DOAG: CMSR. REVICZKY, COLLEAGUES SEEK COMMON GROUND WITH USDA SECRETARY PERDUE


 

 

CMSR. REVICZKY, COLLEAGUES SEEK COMMON GROUND

WITH USDA SECRETARY PERDUE

 

May 31, 2017

 

Agriculture Commissioner Steven K. Reviczky and several of his colleagues from around the country recently met in Washington, D.C. with USDA Secretary Sonny Perdue and other officials to discuss the states’ agricultural priorities and urge federal cooperation in acting on them.

 

The meeting between Perdue and the group of chief agricultural officials and executive officers from the National Association of State Departments of Agriculture (NASDA) earlier this month was designed to seek common ground on a variety of issues, challenges and concerns.

 

“It was an honor and privilege to sit down with Secretary Perdue in the first few weeks after his confirmation to discuss initiatives and issues important to farmers and agriculture,” Reviczky said. “With a new administration in Washington and the Farm Bill advancing in Congress, we wanted Secretary Perdue to know our priorities and that we are ready to help advance a thoughtful agenda.”

 

NASDA’s priorities, as presented to Perdue, include:

 

· COOPERATIVE FEDERALISM

 

NASDA encourages the Administration and Congress to make a commitment to Cooperative Federalism – a robust partnership and role for states in the federal policymaking process. States have a unique role in implementing both federal and state programs. A critical component of Cooperative Federalism is regulatory reform to ensure the states’ unique roles are respected.

 

· FOOD SAFETY

 

Proper implementation of the Food Safety Modernization Act (FSMA) is a major priority for NASDA. While FDA has a long history of enforcing food safety laws and reacting to outbreaks of public health significance, FSMA focuses on preventive controls and gives FDA new authority to regulate produce growers and many animal food producers for the first time.

 

These new authorities will require robust cooperation with state and local regulatory agencies and long-term investment by Congress and the Administration into the financial resources for states for many years into the future.

· INTERNATIONAL TRADE

 

Securing new export market access, ensuring a level international playing field, and fostering increased harmonization are vital to U.S. agriculture. Bilateral and multilateral trade agreements, such as the North American Free Trade Agreement and a much-needed Asia-Pacific trade agreement, are critical to creating markets and eliminating trade barriers for U.S. agricultural products.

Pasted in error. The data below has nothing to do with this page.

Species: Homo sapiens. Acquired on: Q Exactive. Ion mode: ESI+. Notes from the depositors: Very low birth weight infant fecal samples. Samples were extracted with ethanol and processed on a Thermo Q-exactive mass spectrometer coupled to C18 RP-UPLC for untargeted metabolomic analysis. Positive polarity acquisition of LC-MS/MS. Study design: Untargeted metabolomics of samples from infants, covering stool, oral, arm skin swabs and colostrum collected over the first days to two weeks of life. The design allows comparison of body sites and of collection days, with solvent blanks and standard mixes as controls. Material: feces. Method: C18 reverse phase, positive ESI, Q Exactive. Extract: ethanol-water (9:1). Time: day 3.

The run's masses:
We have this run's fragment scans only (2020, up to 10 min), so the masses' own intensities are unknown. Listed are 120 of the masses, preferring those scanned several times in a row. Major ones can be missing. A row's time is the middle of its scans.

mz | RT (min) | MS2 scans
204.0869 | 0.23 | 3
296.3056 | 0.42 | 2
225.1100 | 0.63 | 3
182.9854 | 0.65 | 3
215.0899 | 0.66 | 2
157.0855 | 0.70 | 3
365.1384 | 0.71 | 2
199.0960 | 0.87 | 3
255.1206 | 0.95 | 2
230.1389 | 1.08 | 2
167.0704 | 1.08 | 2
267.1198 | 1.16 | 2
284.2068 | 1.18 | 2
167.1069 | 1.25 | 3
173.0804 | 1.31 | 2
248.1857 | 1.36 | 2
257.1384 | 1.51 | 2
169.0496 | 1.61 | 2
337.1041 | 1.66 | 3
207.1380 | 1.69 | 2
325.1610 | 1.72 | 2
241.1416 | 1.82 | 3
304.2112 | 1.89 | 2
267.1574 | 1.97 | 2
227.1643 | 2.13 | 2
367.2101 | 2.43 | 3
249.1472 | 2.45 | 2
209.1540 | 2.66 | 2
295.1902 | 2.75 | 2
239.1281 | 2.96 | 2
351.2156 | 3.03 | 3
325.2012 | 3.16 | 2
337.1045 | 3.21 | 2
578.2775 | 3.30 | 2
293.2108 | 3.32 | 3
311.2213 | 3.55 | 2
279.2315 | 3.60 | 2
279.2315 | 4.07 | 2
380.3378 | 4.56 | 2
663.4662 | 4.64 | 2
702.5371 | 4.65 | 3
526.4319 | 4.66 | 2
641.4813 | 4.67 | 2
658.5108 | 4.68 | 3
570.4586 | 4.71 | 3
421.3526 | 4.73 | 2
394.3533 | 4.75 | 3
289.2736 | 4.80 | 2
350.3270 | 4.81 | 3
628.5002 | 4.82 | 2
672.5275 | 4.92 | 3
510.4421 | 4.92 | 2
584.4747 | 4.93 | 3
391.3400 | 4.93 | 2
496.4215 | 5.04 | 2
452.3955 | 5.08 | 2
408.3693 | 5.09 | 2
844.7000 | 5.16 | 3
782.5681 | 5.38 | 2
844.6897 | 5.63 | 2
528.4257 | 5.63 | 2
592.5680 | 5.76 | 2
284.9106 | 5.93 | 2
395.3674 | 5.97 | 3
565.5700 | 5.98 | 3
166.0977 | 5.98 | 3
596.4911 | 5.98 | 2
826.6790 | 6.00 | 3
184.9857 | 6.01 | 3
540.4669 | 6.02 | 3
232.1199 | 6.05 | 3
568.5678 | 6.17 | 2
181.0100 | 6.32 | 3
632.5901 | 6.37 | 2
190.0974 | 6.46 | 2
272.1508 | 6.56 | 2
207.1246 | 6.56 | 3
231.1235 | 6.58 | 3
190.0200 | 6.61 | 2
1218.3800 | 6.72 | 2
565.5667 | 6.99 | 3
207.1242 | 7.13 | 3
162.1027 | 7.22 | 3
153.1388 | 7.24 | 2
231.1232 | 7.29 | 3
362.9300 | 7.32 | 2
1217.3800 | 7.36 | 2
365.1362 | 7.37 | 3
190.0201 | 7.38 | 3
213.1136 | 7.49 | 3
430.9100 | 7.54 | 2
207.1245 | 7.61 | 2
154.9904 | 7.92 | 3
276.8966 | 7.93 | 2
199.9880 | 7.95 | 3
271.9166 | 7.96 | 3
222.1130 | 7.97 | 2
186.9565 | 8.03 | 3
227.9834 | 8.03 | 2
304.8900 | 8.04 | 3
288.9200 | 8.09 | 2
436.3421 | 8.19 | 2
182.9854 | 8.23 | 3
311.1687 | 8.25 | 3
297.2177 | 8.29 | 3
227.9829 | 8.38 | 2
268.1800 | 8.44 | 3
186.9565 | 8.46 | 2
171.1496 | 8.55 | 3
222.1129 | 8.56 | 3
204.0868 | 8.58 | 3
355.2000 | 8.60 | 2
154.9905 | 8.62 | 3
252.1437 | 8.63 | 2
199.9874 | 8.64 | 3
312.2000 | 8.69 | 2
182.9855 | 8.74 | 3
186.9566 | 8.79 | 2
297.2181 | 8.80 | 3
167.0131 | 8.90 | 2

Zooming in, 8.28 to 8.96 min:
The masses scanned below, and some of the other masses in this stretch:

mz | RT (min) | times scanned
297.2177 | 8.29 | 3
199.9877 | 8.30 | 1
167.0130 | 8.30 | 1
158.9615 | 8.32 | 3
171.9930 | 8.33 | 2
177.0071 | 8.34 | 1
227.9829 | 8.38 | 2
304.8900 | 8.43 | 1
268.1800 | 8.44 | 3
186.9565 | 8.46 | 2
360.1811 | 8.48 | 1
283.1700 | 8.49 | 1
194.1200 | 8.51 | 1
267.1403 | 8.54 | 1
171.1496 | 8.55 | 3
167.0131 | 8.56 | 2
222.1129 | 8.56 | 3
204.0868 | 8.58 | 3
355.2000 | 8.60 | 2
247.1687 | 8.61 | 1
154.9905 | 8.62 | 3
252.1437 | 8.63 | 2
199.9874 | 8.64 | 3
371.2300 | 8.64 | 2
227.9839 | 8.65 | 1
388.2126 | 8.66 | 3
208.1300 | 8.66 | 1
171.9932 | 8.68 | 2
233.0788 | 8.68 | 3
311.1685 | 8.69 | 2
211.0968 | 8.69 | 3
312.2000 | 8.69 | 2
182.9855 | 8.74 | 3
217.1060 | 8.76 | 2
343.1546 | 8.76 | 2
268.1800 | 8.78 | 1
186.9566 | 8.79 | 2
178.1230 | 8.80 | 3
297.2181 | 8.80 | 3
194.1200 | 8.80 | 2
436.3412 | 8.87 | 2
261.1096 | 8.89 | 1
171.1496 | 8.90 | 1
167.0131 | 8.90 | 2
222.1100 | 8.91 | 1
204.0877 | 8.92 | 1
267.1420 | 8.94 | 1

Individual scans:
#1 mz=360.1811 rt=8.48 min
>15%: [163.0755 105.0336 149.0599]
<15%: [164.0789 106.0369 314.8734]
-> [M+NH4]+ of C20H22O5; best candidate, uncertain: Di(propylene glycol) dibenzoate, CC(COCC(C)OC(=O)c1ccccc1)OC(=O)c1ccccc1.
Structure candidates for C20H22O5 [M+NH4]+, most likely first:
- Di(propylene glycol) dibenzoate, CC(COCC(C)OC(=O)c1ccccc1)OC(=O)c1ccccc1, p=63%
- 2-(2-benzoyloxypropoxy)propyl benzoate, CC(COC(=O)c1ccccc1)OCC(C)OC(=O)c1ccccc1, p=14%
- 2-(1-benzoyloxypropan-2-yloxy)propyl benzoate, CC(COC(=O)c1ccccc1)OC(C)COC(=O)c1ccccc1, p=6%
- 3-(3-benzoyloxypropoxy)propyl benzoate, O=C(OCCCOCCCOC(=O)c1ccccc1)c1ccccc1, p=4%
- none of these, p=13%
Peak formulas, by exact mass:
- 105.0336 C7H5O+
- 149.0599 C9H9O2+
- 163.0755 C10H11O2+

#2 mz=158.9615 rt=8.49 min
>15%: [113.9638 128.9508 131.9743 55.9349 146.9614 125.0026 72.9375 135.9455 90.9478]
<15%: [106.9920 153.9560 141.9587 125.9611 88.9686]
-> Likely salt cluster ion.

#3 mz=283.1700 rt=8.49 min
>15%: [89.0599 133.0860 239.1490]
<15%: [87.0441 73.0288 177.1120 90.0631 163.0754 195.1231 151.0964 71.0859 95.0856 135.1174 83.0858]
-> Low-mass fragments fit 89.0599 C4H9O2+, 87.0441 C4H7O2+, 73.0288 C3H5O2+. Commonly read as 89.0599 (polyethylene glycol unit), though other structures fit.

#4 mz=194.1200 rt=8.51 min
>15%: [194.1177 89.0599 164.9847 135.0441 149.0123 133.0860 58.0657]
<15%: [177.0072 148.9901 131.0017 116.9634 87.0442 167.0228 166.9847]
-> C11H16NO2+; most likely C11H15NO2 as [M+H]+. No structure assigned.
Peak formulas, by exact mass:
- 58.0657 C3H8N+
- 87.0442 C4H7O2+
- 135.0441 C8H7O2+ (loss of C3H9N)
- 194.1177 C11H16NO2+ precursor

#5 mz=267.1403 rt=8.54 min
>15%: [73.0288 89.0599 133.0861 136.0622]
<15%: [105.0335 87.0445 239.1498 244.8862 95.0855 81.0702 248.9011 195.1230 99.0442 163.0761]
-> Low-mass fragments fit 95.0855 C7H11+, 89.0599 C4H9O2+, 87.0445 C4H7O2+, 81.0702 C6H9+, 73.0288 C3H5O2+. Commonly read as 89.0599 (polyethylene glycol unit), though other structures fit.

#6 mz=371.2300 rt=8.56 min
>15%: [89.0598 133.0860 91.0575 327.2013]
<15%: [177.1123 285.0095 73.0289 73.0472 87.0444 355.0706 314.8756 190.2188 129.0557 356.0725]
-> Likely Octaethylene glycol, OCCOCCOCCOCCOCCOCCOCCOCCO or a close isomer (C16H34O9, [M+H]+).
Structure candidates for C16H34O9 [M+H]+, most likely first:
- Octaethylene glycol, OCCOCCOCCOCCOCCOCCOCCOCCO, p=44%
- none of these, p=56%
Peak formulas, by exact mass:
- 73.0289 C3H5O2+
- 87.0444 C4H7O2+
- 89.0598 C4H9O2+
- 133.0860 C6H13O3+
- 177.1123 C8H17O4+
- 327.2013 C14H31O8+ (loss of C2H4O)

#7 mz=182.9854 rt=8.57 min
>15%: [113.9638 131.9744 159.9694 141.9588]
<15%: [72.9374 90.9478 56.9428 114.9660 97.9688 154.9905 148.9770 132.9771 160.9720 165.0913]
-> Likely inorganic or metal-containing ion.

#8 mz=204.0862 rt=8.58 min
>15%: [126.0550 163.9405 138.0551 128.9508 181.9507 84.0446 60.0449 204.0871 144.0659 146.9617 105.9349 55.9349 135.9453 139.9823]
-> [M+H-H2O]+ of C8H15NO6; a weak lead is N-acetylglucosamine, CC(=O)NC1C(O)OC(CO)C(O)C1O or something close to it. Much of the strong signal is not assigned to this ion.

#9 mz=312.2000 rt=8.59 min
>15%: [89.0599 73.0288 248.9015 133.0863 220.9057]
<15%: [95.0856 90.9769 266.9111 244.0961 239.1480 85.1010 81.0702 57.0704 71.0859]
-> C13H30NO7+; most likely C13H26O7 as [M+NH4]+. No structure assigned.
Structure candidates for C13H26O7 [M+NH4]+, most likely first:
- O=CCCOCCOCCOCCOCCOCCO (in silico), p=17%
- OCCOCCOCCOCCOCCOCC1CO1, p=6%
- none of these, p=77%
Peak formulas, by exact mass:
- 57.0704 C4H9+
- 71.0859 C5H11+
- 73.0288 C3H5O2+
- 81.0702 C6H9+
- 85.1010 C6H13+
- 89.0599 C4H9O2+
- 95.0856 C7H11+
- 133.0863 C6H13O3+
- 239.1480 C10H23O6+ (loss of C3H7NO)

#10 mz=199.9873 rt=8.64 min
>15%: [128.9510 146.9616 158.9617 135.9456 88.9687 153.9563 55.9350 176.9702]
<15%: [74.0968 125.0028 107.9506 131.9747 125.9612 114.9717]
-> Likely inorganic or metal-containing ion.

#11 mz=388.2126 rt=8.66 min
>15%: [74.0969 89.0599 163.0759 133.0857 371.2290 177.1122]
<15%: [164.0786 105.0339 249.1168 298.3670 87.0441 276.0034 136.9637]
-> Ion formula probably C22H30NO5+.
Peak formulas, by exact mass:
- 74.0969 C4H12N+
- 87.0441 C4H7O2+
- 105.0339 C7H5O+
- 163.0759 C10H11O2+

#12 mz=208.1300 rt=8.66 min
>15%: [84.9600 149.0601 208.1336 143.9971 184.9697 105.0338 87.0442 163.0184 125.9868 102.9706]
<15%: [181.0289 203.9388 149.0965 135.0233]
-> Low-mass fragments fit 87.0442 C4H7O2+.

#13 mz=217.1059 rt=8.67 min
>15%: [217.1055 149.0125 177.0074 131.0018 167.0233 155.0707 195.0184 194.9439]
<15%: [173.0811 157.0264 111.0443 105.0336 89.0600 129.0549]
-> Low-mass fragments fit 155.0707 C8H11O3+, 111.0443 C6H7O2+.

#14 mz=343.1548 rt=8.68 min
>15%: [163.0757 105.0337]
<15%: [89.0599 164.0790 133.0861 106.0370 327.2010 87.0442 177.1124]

· FARM BILL

 

Agricultural producers, the rural economy, and communities of every size rely on a robust, forward looking, and fully funded Farm Bill. NASDA calls on Congress to craft, in a timely manner, a new Farm Bill that provides farmers important tools and new opportunities.

NASDA’s priorities focus on enhanced funding for invasive species programs, the Specialty Crop Block Grant Program (SCBG), the Market Access Program.

SCBG provides important tools to enhance specialty crop production, while also advancing foods with critical health benefits. To the extent additional funding is available, funding for SCBG should be increased and Congress should ensure a flexible, locally responsive, and state-led program.

Building on the successes of the invasive species programs created by the 2014 Farm Bill, Congress should bring additional tools to bear on this serious economic threat.

Funding for the highly successful Plant Pest and Disease Management & Disaster Prevention program and the National Clean Plant Network should be increased to provide additional tools for domestic invasive species issues.

A proactive, multi-faceted animal disease program is needed to safeguard animal agriculture, promote sustainable economic development and prevent catastrophic events that could threaten our nation's food supply.

Expanding on the authorization for the National Animal Health Laboratory Network, and modeled after the aforementioned invasive species programs, this program will bring together the federal government with states, industry, universities, and other agricultural stakeholders to reduce the impact of high-consequence animal diseases.

Its goals would be to provide rapid detection and response capabilities, develop disease prevention and mitigation technologies, support a vaccine bank infrastructure, prevent the entrance and spread of foreign animal diseases into the U.S., and identify & support critical research needs.

Robust funding for agricultural research and extension programs, and infrastructure, particularly within our nation's many outstanding agricultural colleges and universities, is vital to ensuring producers remain competitive domestically and globally.

The Farm Bill must also ensure adequate funding for research focusing on the safety of the food system and improving and protecting our natural resources.